Some Reasons Why Consistent, Lifelong Readers Tend to be Successful
Many factors contribute to a person’s degree of success in life. Some of the more influential ones are beyond an individual’s control, such as genetics, upbringing, or economic circumstances. Some factors, however, are well within an individual’s control—for example, abstaining from heavy substance use such as drugs and alcohol, or anything behavioral in nature. One of these behavioral factors is reading, specifically books. Lately, there has been a lot of research focused on the impact of reading in relation to an individual’s degree of success, and it turns out there’s a significant correlation. Consistent, lifelong readers tend to be more successful in virtually every aspect of life. Readers tend to live longer, earn more money, and have more fulfilling relationships. Not only that but reading books bestows different types of positive effects depending on a person’s stage in life. As an avid reader, Ron Bauer highlights the various benefits of reading.
Reading as a Child
The human mind is the most susceptible to new information when it is young. This is why experts have always recommended reading to children through infancy. It helps them to recognize sounds, acquaints them with language, and expands their understanding of the world as well as vocabulary. Once old enough, encouraging a child to read for themselves as early as possible is incredibly important. Reading provides children with many benefits, both tangible and intangible. On the tangible side of things, it accelerates communication skills, increases vocabulary, and aids in the mastery of spelling, syntax, and grammar. All that is without even mentioning the volumes of facts and raw knowledge that reading imparts. On the intangible side of things, it broadens the imagination and expands comprehension and retention. In this developmentally critical stage of life, the practice of consistent, engaged reading sets a child up for a much easier time succeeding in the years ahead.
Reading as a Young Adult
Conventional wisdom is that academic success in secondary and post-secondary school is a prime predictor for success in later stages of life. Those who do well in high school, college, and university tend to land higher-paying jobs and have access to more opportunities for advancement. The link between active, engaged reading and academic success has long been established, but there is an ever-mounting body of evidence to suggest that reading cultivates empathy, and, hence, facilitates social skills, and can even play a positive role in forming healthy romantic relationships. As young adults navigate the crucial life milestones of taking exams, creating friend networks, and engaging in first romances, having a lifetime of book reading behind them will assist in many meaningful ways.
Reading as an Adult in the Prime of Life
As an individual grows and ages, the benefits of consistent reading continue to accrue and coalesce. Some become more apparent at different stages in life. By the time a person reaches the prime of their life—roughly the ages spanning twenty-five to sixty-five years of age—typically, a career is adopted, a family is started, and large financial decisions are made. It is in this stage when a few of the overarching benefits of reading become truly valuable; those of improved analytic and planning abilities. It cannot be understated how useful the skills of planning and analysis are in the creation of a successful professional and personal life—they touch every facet. According to Ron Bauer, reading can even have a favorable impact on public speaking, which has an irritating habit of presenting itself as a necessity during this stage of life, whether an individual wants it to or not.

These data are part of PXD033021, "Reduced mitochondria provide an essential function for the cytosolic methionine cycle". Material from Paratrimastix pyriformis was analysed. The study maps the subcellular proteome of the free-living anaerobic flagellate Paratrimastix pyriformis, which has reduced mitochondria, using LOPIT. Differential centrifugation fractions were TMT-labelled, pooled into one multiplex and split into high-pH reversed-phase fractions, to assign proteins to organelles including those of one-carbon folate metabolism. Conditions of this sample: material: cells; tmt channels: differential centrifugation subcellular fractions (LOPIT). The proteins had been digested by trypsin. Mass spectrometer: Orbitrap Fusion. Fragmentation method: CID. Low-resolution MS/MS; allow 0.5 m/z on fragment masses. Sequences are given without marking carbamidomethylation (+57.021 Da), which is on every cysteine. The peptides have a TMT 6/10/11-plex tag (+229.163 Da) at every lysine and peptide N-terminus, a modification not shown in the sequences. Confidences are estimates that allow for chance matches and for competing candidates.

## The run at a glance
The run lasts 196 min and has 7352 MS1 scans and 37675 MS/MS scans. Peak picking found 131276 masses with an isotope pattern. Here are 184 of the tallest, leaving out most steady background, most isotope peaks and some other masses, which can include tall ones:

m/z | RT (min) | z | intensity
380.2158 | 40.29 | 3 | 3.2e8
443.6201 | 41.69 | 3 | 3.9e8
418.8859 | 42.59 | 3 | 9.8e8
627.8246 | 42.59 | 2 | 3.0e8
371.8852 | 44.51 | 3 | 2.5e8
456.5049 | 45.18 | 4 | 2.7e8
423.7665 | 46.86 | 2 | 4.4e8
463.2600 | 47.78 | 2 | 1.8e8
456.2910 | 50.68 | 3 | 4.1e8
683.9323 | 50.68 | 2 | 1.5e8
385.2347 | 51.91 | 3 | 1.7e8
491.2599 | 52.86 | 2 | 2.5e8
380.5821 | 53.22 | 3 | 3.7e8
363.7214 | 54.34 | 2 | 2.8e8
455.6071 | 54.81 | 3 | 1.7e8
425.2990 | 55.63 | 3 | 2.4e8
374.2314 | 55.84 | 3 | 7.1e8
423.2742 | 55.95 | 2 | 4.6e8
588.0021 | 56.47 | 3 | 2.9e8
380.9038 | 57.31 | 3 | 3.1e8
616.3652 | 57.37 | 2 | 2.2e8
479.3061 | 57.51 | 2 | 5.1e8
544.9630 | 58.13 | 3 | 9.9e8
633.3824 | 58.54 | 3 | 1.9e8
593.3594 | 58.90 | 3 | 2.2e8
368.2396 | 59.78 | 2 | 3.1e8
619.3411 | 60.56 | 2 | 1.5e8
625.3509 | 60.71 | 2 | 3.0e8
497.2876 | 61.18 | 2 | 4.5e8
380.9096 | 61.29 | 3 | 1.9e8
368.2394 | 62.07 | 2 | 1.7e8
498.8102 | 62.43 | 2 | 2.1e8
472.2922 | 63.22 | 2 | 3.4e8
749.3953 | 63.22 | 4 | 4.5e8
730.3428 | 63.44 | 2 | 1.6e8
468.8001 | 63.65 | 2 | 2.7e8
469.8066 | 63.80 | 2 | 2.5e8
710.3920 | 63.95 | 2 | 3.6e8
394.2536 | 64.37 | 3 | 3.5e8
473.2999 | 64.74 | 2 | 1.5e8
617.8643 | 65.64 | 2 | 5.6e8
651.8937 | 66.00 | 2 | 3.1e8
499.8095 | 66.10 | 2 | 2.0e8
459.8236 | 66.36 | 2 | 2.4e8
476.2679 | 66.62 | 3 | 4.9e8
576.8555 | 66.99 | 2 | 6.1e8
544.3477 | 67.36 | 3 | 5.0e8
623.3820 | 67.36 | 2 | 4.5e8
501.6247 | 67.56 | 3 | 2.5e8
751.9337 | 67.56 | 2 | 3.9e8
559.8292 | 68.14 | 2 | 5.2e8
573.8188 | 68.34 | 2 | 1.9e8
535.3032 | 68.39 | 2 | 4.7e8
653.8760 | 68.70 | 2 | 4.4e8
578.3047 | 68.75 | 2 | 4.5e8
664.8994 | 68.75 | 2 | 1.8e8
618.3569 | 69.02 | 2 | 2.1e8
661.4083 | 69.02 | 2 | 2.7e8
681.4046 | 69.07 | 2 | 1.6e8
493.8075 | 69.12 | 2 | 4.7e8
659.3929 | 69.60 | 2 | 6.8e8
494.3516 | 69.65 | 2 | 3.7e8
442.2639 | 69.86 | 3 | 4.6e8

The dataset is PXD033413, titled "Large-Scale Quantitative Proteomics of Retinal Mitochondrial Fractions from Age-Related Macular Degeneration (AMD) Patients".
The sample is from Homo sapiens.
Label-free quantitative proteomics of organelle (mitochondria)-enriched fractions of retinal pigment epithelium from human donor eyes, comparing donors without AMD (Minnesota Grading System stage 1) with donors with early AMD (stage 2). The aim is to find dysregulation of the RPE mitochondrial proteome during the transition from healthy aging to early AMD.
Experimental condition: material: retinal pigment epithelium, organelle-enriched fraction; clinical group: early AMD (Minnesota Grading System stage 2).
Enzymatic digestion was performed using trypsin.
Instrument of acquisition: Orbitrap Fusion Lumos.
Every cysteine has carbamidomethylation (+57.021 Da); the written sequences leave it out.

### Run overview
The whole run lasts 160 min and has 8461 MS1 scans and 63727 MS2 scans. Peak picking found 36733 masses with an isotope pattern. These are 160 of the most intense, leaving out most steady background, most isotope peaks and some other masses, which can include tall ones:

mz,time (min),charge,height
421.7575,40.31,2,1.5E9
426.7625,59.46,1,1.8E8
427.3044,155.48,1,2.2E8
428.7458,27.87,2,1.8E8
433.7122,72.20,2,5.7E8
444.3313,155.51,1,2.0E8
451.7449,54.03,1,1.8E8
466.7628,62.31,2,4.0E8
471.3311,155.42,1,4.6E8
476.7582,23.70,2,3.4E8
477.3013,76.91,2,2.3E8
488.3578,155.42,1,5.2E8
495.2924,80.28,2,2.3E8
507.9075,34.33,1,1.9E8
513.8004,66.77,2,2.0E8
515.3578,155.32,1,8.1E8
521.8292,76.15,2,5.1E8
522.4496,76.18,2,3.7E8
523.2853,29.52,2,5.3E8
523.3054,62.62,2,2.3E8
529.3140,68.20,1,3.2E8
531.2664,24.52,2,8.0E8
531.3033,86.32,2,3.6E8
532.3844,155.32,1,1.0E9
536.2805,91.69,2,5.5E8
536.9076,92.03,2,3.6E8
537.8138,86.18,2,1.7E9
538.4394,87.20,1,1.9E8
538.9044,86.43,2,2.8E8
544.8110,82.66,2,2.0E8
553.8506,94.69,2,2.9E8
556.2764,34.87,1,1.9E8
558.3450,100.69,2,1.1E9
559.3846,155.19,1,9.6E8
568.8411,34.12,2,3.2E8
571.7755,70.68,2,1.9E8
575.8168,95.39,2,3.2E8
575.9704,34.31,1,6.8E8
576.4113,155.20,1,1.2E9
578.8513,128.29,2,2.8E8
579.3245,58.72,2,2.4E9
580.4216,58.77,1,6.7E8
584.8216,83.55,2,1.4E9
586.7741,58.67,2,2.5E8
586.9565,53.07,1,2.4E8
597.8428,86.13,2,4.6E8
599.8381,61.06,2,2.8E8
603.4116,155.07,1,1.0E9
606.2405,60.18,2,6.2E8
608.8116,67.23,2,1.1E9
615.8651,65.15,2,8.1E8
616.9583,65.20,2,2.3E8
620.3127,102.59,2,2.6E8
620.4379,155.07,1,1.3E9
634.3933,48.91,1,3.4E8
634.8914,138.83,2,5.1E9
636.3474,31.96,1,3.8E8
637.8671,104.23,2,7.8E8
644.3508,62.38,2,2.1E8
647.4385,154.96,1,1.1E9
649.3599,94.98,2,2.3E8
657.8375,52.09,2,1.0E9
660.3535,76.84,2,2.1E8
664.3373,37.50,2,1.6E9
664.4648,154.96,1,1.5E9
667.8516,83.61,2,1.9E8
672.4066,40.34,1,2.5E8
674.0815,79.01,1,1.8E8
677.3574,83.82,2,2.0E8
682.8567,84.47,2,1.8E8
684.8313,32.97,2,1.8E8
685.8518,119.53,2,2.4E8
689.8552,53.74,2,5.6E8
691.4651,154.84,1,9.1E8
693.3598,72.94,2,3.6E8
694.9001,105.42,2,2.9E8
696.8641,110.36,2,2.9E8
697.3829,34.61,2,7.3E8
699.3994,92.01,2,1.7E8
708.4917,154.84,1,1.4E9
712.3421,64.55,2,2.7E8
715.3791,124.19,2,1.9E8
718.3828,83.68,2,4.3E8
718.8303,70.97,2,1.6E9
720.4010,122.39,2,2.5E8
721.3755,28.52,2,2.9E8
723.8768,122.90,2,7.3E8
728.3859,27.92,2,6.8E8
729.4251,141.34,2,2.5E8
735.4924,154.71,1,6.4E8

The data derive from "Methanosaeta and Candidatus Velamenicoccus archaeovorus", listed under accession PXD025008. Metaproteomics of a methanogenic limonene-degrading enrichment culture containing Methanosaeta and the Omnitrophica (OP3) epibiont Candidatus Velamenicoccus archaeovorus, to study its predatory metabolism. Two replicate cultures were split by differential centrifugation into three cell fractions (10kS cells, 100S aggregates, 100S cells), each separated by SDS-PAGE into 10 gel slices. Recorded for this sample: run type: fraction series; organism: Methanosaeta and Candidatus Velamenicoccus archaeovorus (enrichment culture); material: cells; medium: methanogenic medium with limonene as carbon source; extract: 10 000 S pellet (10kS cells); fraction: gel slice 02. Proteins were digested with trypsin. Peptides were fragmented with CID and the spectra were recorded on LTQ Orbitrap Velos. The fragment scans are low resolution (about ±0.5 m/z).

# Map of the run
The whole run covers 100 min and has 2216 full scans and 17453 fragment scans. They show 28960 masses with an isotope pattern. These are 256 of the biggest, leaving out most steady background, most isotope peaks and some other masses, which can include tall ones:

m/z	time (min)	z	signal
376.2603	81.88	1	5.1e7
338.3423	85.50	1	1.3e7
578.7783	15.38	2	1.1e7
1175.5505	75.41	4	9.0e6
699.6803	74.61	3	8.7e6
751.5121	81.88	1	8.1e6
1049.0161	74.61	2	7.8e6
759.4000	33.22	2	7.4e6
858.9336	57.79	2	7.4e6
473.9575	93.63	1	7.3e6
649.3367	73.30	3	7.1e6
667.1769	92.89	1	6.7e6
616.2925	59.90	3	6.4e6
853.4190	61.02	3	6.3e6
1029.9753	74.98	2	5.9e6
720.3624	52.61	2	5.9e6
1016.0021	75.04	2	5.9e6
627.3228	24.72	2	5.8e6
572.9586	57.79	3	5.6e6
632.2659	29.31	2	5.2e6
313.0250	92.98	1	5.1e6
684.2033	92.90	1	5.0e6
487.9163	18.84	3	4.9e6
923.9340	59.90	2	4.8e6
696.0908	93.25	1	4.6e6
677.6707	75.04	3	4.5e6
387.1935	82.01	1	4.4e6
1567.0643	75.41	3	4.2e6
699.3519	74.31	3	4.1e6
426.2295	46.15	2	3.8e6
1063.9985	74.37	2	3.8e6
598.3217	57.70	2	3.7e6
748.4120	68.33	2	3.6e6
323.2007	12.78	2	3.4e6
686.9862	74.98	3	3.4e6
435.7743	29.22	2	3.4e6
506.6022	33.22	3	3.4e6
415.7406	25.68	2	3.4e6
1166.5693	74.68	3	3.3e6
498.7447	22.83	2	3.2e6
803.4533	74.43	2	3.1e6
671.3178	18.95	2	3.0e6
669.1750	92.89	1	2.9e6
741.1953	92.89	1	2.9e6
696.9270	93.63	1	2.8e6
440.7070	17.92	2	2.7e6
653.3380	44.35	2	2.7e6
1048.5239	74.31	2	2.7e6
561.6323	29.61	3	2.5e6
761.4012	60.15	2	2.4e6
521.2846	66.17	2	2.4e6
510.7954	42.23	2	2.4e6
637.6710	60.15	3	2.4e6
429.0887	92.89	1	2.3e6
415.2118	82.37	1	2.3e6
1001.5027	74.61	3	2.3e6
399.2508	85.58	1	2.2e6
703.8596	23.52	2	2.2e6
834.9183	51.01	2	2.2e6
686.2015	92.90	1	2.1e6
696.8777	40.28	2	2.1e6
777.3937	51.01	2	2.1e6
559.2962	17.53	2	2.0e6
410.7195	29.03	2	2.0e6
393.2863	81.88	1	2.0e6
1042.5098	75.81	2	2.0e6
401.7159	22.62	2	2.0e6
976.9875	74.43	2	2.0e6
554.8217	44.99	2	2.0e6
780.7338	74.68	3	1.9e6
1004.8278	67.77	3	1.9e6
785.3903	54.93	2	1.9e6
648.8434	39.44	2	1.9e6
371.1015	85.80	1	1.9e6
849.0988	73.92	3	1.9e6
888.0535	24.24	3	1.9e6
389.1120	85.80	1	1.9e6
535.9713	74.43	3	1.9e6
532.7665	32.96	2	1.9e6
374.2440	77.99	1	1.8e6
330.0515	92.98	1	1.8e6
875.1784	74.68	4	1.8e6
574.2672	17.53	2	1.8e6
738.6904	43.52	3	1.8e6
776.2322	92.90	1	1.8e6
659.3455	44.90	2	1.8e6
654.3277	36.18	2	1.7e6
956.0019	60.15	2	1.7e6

Another benefit of consistent reading that doesn’t seem to garner very much attention is that it reduces stress levels. Immersing oneself in a good book to relax deeply, although helpful at any age, is probably at its most effective when a person finds themselves surrounded by the many pressures of responsible adulthood.
Reading as Senior Citizen
As an individual enters their sunset years, reading books acts not only as a source of continuing education and leisure, it helps to maintain mental health in a way very few other activities do. Consistent and engaged reading keeps the mind active and works to stave off conditions that mainly afflict the elderly, such as cognitive decline and dementia. There are some strong evidence that the simple act of reading a book can work to lower blood pressure, as well.
Regardless of gender, race, creed, orientation, or economic circumstance, one quality that the vast majority of successful people share is a consistent and lifelong appreciation for reading books. It’s actually quite remarkable how universal this trait is among those who describe themselves as content with their personal lives and comfortable with their financial status. The conclusion is crystal clear: the regular and lifelong practice of reading books isn’t just good for people, it’s good for people in a virtually uncountable number of ways. And it is, by all available measures, a prime indicator of an individual’s likelihood for success in life.